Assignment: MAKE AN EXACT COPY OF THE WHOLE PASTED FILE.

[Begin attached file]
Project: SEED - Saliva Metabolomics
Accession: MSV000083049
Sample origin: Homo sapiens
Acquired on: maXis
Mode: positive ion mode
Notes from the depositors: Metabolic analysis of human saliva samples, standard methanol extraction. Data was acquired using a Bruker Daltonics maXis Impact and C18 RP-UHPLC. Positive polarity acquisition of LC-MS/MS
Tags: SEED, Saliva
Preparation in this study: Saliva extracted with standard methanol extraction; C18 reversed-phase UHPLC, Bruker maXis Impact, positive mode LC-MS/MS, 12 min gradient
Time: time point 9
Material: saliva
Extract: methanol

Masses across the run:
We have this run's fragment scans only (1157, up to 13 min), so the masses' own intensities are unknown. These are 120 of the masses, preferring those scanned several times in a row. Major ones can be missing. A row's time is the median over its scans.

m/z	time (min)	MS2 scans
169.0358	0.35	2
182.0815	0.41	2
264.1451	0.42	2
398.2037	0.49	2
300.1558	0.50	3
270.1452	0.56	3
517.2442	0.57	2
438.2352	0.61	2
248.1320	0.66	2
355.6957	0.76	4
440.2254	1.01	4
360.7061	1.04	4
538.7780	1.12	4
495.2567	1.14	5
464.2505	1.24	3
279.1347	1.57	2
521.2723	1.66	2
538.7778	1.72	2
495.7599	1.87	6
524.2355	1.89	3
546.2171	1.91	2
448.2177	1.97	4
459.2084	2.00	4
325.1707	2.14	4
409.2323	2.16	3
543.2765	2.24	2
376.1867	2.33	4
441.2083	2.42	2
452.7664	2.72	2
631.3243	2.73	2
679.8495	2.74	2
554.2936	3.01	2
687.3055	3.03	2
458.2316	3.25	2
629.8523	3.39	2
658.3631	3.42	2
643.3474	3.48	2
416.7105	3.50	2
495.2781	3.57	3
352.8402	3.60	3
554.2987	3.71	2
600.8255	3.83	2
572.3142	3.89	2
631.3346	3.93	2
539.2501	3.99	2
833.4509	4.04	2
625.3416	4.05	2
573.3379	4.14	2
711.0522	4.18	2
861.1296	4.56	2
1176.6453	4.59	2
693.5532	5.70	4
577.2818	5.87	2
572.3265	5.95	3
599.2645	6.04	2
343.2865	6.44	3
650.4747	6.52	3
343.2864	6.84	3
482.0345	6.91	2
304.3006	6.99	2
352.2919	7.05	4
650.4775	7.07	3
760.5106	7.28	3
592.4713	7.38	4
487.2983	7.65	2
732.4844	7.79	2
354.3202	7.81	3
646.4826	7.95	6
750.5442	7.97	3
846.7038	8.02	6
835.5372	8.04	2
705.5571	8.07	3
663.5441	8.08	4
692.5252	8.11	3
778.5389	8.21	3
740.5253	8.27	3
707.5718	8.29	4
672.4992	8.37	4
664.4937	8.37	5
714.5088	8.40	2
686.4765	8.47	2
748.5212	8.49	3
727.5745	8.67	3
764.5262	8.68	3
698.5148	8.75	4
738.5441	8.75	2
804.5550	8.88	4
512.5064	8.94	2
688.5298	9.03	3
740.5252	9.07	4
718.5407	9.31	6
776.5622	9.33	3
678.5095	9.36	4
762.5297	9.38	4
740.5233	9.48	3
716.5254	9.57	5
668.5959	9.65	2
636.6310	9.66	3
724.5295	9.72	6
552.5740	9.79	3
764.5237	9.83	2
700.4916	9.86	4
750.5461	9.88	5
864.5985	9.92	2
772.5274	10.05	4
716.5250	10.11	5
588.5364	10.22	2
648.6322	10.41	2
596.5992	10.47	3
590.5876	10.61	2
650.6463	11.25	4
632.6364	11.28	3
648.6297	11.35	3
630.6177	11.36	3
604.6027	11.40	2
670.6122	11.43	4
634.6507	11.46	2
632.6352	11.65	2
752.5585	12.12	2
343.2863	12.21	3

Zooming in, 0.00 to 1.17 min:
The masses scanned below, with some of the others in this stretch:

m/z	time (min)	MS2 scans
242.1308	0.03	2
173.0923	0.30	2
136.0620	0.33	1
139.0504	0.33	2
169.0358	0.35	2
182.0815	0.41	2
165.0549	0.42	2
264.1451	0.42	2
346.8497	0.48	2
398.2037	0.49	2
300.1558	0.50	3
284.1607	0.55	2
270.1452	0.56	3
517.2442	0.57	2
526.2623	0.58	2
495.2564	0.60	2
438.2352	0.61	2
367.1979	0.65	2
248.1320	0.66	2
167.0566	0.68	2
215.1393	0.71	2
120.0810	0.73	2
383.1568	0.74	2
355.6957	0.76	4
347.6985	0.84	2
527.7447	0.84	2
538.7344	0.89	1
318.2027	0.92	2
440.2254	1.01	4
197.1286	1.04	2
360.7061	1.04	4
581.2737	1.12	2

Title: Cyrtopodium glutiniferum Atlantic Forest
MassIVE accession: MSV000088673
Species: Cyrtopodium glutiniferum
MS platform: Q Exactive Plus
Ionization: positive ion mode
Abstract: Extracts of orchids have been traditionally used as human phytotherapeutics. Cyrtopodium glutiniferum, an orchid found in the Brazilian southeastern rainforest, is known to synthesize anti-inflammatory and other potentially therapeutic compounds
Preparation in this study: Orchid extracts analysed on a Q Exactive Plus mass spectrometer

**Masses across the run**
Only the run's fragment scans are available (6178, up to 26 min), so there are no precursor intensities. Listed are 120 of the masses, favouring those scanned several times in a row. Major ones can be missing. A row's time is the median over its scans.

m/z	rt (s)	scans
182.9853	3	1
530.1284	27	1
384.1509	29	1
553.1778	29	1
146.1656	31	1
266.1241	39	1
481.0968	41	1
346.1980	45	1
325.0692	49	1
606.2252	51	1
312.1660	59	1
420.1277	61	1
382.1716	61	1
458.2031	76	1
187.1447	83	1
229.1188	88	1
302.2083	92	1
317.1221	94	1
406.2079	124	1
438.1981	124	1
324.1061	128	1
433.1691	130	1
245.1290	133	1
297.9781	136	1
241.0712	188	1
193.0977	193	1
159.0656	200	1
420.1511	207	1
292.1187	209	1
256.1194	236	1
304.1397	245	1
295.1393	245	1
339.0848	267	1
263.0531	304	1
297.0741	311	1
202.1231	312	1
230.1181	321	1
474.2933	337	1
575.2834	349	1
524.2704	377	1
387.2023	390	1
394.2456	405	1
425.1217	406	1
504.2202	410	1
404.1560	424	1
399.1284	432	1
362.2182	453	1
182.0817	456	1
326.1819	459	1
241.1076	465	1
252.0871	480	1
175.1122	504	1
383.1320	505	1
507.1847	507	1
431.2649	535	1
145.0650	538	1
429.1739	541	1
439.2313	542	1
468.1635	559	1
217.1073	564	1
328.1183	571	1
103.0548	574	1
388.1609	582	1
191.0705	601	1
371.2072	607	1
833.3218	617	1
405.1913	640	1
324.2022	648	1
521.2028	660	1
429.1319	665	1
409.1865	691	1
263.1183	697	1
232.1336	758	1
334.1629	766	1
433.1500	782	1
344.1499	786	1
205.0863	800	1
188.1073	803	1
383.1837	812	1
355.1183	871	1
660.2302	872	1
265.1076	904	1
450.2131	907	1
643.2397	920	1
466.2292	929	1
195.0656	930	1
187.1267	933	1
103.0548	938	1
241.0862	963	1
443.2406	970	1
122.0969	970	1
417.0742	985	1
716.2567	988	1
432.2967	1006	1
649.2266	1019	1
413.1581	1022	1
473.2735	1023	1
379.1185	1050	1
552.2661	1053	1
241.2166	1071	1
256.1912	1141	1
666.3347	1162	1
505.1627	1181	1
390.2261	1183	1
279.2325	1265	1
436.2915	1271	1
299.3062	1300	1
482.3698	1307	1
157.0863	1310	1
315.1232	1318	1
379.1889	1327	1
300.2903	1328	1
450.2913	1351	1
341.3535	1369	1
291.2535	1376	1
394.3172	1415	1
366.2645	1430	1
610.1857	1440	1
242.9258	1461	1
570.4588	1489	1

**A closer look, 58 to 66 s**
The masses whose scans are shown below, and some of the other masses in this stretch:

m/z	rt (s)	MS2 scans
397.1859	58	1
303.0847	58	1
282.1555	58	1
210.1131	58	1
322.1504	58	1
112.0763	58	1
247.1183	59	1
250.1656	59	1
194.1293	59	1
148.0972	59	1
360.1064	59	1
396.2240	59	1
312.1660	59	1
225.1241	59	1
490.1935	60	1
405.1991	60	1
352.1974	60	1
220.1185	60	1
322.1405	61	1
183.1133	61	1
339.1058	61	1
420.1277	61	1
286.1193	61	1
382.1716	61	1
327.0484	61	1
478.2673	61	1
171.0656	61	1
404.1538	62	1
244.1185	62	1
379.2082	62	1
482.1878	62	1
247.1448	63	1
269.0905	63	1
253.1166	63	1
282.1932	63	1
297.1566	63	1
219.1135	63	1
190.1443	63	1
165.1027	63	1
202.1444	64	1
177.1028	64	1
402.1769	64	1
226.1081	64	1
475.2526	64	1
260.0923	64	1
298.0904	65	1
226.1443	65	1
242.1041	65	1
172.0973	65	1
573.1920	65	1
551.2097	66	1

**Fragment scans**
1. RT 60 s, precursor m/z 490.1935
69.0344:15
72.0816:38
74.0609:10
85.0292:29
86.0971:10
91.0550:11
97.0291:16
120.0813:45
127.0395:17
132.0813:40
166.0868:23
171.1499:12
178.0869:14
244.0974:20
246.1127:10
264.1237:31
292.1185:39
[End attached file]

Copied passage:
Project: SEED - Saliva Metabolomics
Accession: MSV000083049
Sample origin: Homo sapiens
Acquired on: maXis
Mode: positive ion mode
Notes from the depositors: Metabolic analysis of human saliva samples, standard methanol extraction. Data was acquired using a Bruker Daltonics maXis Impact and C18 RP-UHPLC. Positive polarity acquisition of LC-MS/MS
Tags: SEED, Saliva
Preparation in this study: Saliva extracted with standard methanol extraction; C18 reversed-phase UHPLC, Bruker maXis Impact, positive mode LC-MS/MS, 12 min gradient
Time: time point 9
Material: saliva
Extract: methanol

Masses across the run:
We have this run's fragment scans only (1157, up to 13 min), so the masses' own intensities are unknown. These are 120 of the masses, preferring those scanned several times in a row. Major ones can be missing. A row's time is the median over its scans.

m/z	time (min)	MS2 scans
169.0358	0.35	2
182.0815	0.41	2
264.1451	0.42	2
398.2037	0.49	2
300.1558	0.50	3
270.1452	0.56	3
517.2442	0.57	2
438.2352	0.61	2
248.1320	0.66	2
355.6957	0.76	4
440.2254	1.01	4
360.7061	1.04	4
538.7780	1.12	4
495.2567	1.14	5
464.2505	1.24	3
279.1347	1.57	2
521.2723	1.66	2
538.7778	1.72	2
495.7599	1.87	6
524.2355	1.89	3
546.2171	1.91	2
448.2177	1.97	4
459.2084	2.00	4
325.1707	2.14	4
409.2323	2.16	3
543.2765	2.24	2
376.1867	2.33	4
441.2083	2.42	2
452.7664	2.72	2
631.3243	2.73	2
679.8495	2.74	2
554.2936	3.01	2
687.3055	3.03	2
458.2316	3.25	2
629.8523	3.39	2
658.3631	3.42	2
643.3474	3.48	2
416.7105	3.50	2
495.2781	3.57	3
352.8402	3.60	3
554.2987	3.71	2
600.8255	3.83	2
572.3142	3.89	2
631.3346	3.93	2
539.2501	3.99	2
833.4509	4.04	2
625.3416	4.05	2
573.3379	4.14	2
711.0522	4.18	2
861.1296	4.56	2
1176.6453	4.59	2
693.5532	5.70	4
577.2818	5.87	2
572.3265	5.95	3
599.2645	6.04	2
343.2865	6.44	3
650.4747	6.52	3
343.2864	6.84	3
482.0345	6.91	2
304.3006	6.99	2
352.2919	7.05	4
650.4775	7.07	3
760.5106	7.28	3
592.4713	7.38	4
487.2983	7.65	2
732.4844	7.79	2
354.3202	7.81	3
646.4826	7.95	6
750.5442	7.97	3
846.7038	8.02	6
835.5372	8.04	2
705.5571	8.07	3
663.5441	8.08	4
692.5252	8.11	3
778.5389	8.21	3
740.5253	8.27	3
707.5718	8.29	4
672.4992	8.37	4
664.4937	8.37	5
714.5088	8.40	2
686.4765	8.47	2
748.5212	8.49	3
727.5745	8.67	3
764.5262	8.68	3
698.5148	8.75	4
738.5441	8.75	2
804.5550	8.88	4
512.5064	8.94	2
688.5298	9.03	3
740.5252	9.07	4
718.5407	9.31	6
776.5622	9.33	3
678.5095	9.36	4
762.5297	9.38	4
740.5233	9.48	3
716.5254	9.57	5
668.5959	9.65	2
636.6310	9.66	3
724.5295	9.72	6
552.5740	9.79	3
764.5237	9.83	2
700.4916	9.86	4
750.5461	9.88	5
864.5985	9.92	2
772.5274	10.05	4
716.5250	10.11	5
588.5364	10.22	2
648.6322	10.41	2
596.5992	10.47	3
590.5876	10.61	2
650.6463	11.25	4
632.6364	11.28	3
648.6297	11.35	3
630.6177	11.36	3
604.6027	11.40	2
670.6122	11.43	4
634.6507	11.46	2
632.6352	11.65	2
752.5585	12.12	2
343.2863	12.21	3

Zooming in, 0.00 to 1.17 min:
The masses scanned below, with some of the others in this stretch:

m/z	time (min)	MS2 scans
242.1308	0.03	2
173.0923	0.30	2
136.0620	0.33	1
139.0504	0.33	2
169.0358	0.35	2
182.0815	0.41	2
165.0549	0.42	2
264.1451	0.42	2
346.8497	0.48	2
398.2037	0.49	2
300.1558	0.50	3
284.1607	0.55	2
270.1452	0.56	3
517.2442	0.57	2
526.2623	0.58	2
495.2564	0.60	2
438.2352	0.61	2
367.1979	0.65	2
248.1320	0.66	2
167.0566	0.68	2
215.1393	0.71	2
120.0810	0.73	2
383.1568	0.74	2
355.6957	0.76	4
347.6985	0.84	2
527.7447	0.84	2
538.7344	0.89	1
318.2027	0.92	2
440.2254	1.01	4
197.1286	1.04	2
360.7061	1.04	4
581.2737	1.12	2

Title: Cyrtopodium glutiniferum Atlantic Forest
MassIVE accession: MSV000088673
Species: Cyrtopodium glutiniferum
MS platform: Q Exactive Plus
Ionization: positive ion mode
Abstract: Extracts of orchids have been traditionally used as human phytotherapeutics. Cyrtopodium glutiniferum, an orchid found in the Brazilian southeastern rainforest, is known to synthesize anti-inflammatory and other potentially therapeutic compounds
Preparation in this study: Orchid extracts analysed on a Q Exactive Plus mass spectrometer

**Masses across the run**
Only the run's fragment scans are available (6178, up to 26 min), so there are no precursor intensities. Listed are 120 of the masses, favouring those scanned several times in a row. Major ones can be missing. A row's time is the median over its scans.

m/z	rt (s)	scans
182.9853	3	1
530.1284	27	1
384.1509	29	1
553.1778	29	1
146.1656	31	1
266.1241	39	1
481.0968	41	1
346.1980	45	1
325.0692	49	1
606.2252	51	1
312.1660	59	1
420.1277	61	1
382.1716	61	1
458.2031	76	1
187.1447	83	1
229.1188	88	1
302.2083	92	1
317.1221	94	1
406.2079	124	1
438.1981	124	1
324.1061	128	1
433.1691	130	1
245.1290	133	1
297.9781	136	1
241.0712	188	1
193.0977	193	1
159.0656	200	1
420.1511	207	1
292.1187	209	1
256.1194	236	1
304.1397	245	1
295.1393	245	1
339.0848	267	1
263.0531	304	1
297.0741	311	1
202.1231	312	1
230.1181	321	1
474.2933	337	1
575.2834	349	1
524.2704	377	1
387.2023	390	1
394.2456	405	1
425.1217	406	1
504.2202	410	1
404.1560	424	1
399.1284	432	1
362.2182	453	1
182.0817	456	1
326.1819	459	1
241.1076	465	1
252.0871	480	1
175.1122	504	1
383.1320	505	1
507.1847	507	1
431.2649	535	1
145.0650	538	1
429.1739	541	1
439.2313	542	1
468.1635	559	1
217.1073	564	1
328.1183	571	1
103.0548	574	1
388.1609	582	1
191.0705	601	1
371.2072	607	1
833.3218	617	1
405.1913	640	1
324.2022	648	1
521.2028	660	1
429.1319	665	1
409.1865	691	1
263.1183	697	1
232.1336	758	1
334.1629	766	1
433.1500	782	1
344.1499	786	1
205.0863	800	1
188.1073	803	1
383.1837	812	1
355.1183	871	1
660.2302	872	1
265.1076	904	1
450.2131	907	1
643.2397	920	1
466.2292	929	1
195.0656	930	1
187.1267	933	1
103.0548	938	1
241.0862	963	1
443.2406	970	1
122.0969	970	1
417.0742	985	1
716.2567	988	1
432.2967	1006	1
649.2266	1019	1
413.1581	1022	1
473.2735	1023	1
379.1185	1050	1
552.2661	1053	1
241.2166	1071	1
256.1912	1141	1
666.3347	1162	1
505.1627	1181	1
390.2261	1183	1
279.2325	1265	1
436.2915	1271	1
299.3062	1300	1
482.3698	1307	1
157.0863	1310	1
315.1232	1318	1
379.1889	1327	1
300.2903	1328	1
450.2913	1351	1
341.3535	1369	1
291.2535	1376	1
394.3172	1415	1
366.2645	1430	1
610.1857	1440	1
242.9258	1461	1
570.4588	1489	1

**A closer look, 58 to 66 s**
The masses whose scans are shown below, and some of the other masses in this stretch:

m/z	rt (s)	MS2 scans
397.1859	58	1
303.0847	58	1
282.1555	58	1
210.1131	58	1
322.1504	58	1
112.0763	58	1
247.1183	59	1
250.1656	59	1
194.1293	59	1
148.0972	59	1
360.1064	59	1
396.2240	59	1
312.1660	59	1
225.1241	59	1
490.1935	60	1
405.1991	60	1
352.1974	60	1
220.1185	60	1
322.1405	61	1
183.1133	61	1
339.1058	61	1
420.1277	61	1
286.1193	61	1
382.1716	61	1
327.0484	61	1
478.2673	61	1
171.0656	61	1
404.1538	62	1
244.1185	62	1
379.2082	62	1
482.1878	62	1
247.1448	63	1
269.0905	63	1
253.1166	63	1
282.1932	63	1
297.1566	63	1
219.1135	63	1
190.1443	63	1
165.1027	63	1
202.1444	64	1
177.1028	64	1
402.1769	64	1
226.1081	64	1
475.2526	64	1
260.0923	64	1
298.0904	65	1
226.1443	65	1
242.1041	65	1
172.0973	65	1
573.1920	65	1
551.2097	66	1

**Fragment scans**
1. RT 60 s, precursor m/z 490.1935
69.0344:15
72.0816:38
74.0609:10
85.0292:29
86.0971:10
91.0550:11
97.0291:16
120.0813:45
127.0395:17
132.0813:40
166.0868:23
171.1499:12
178.0869:14
244.0974:20
246.1127:10
264.1237:31
292.1185:39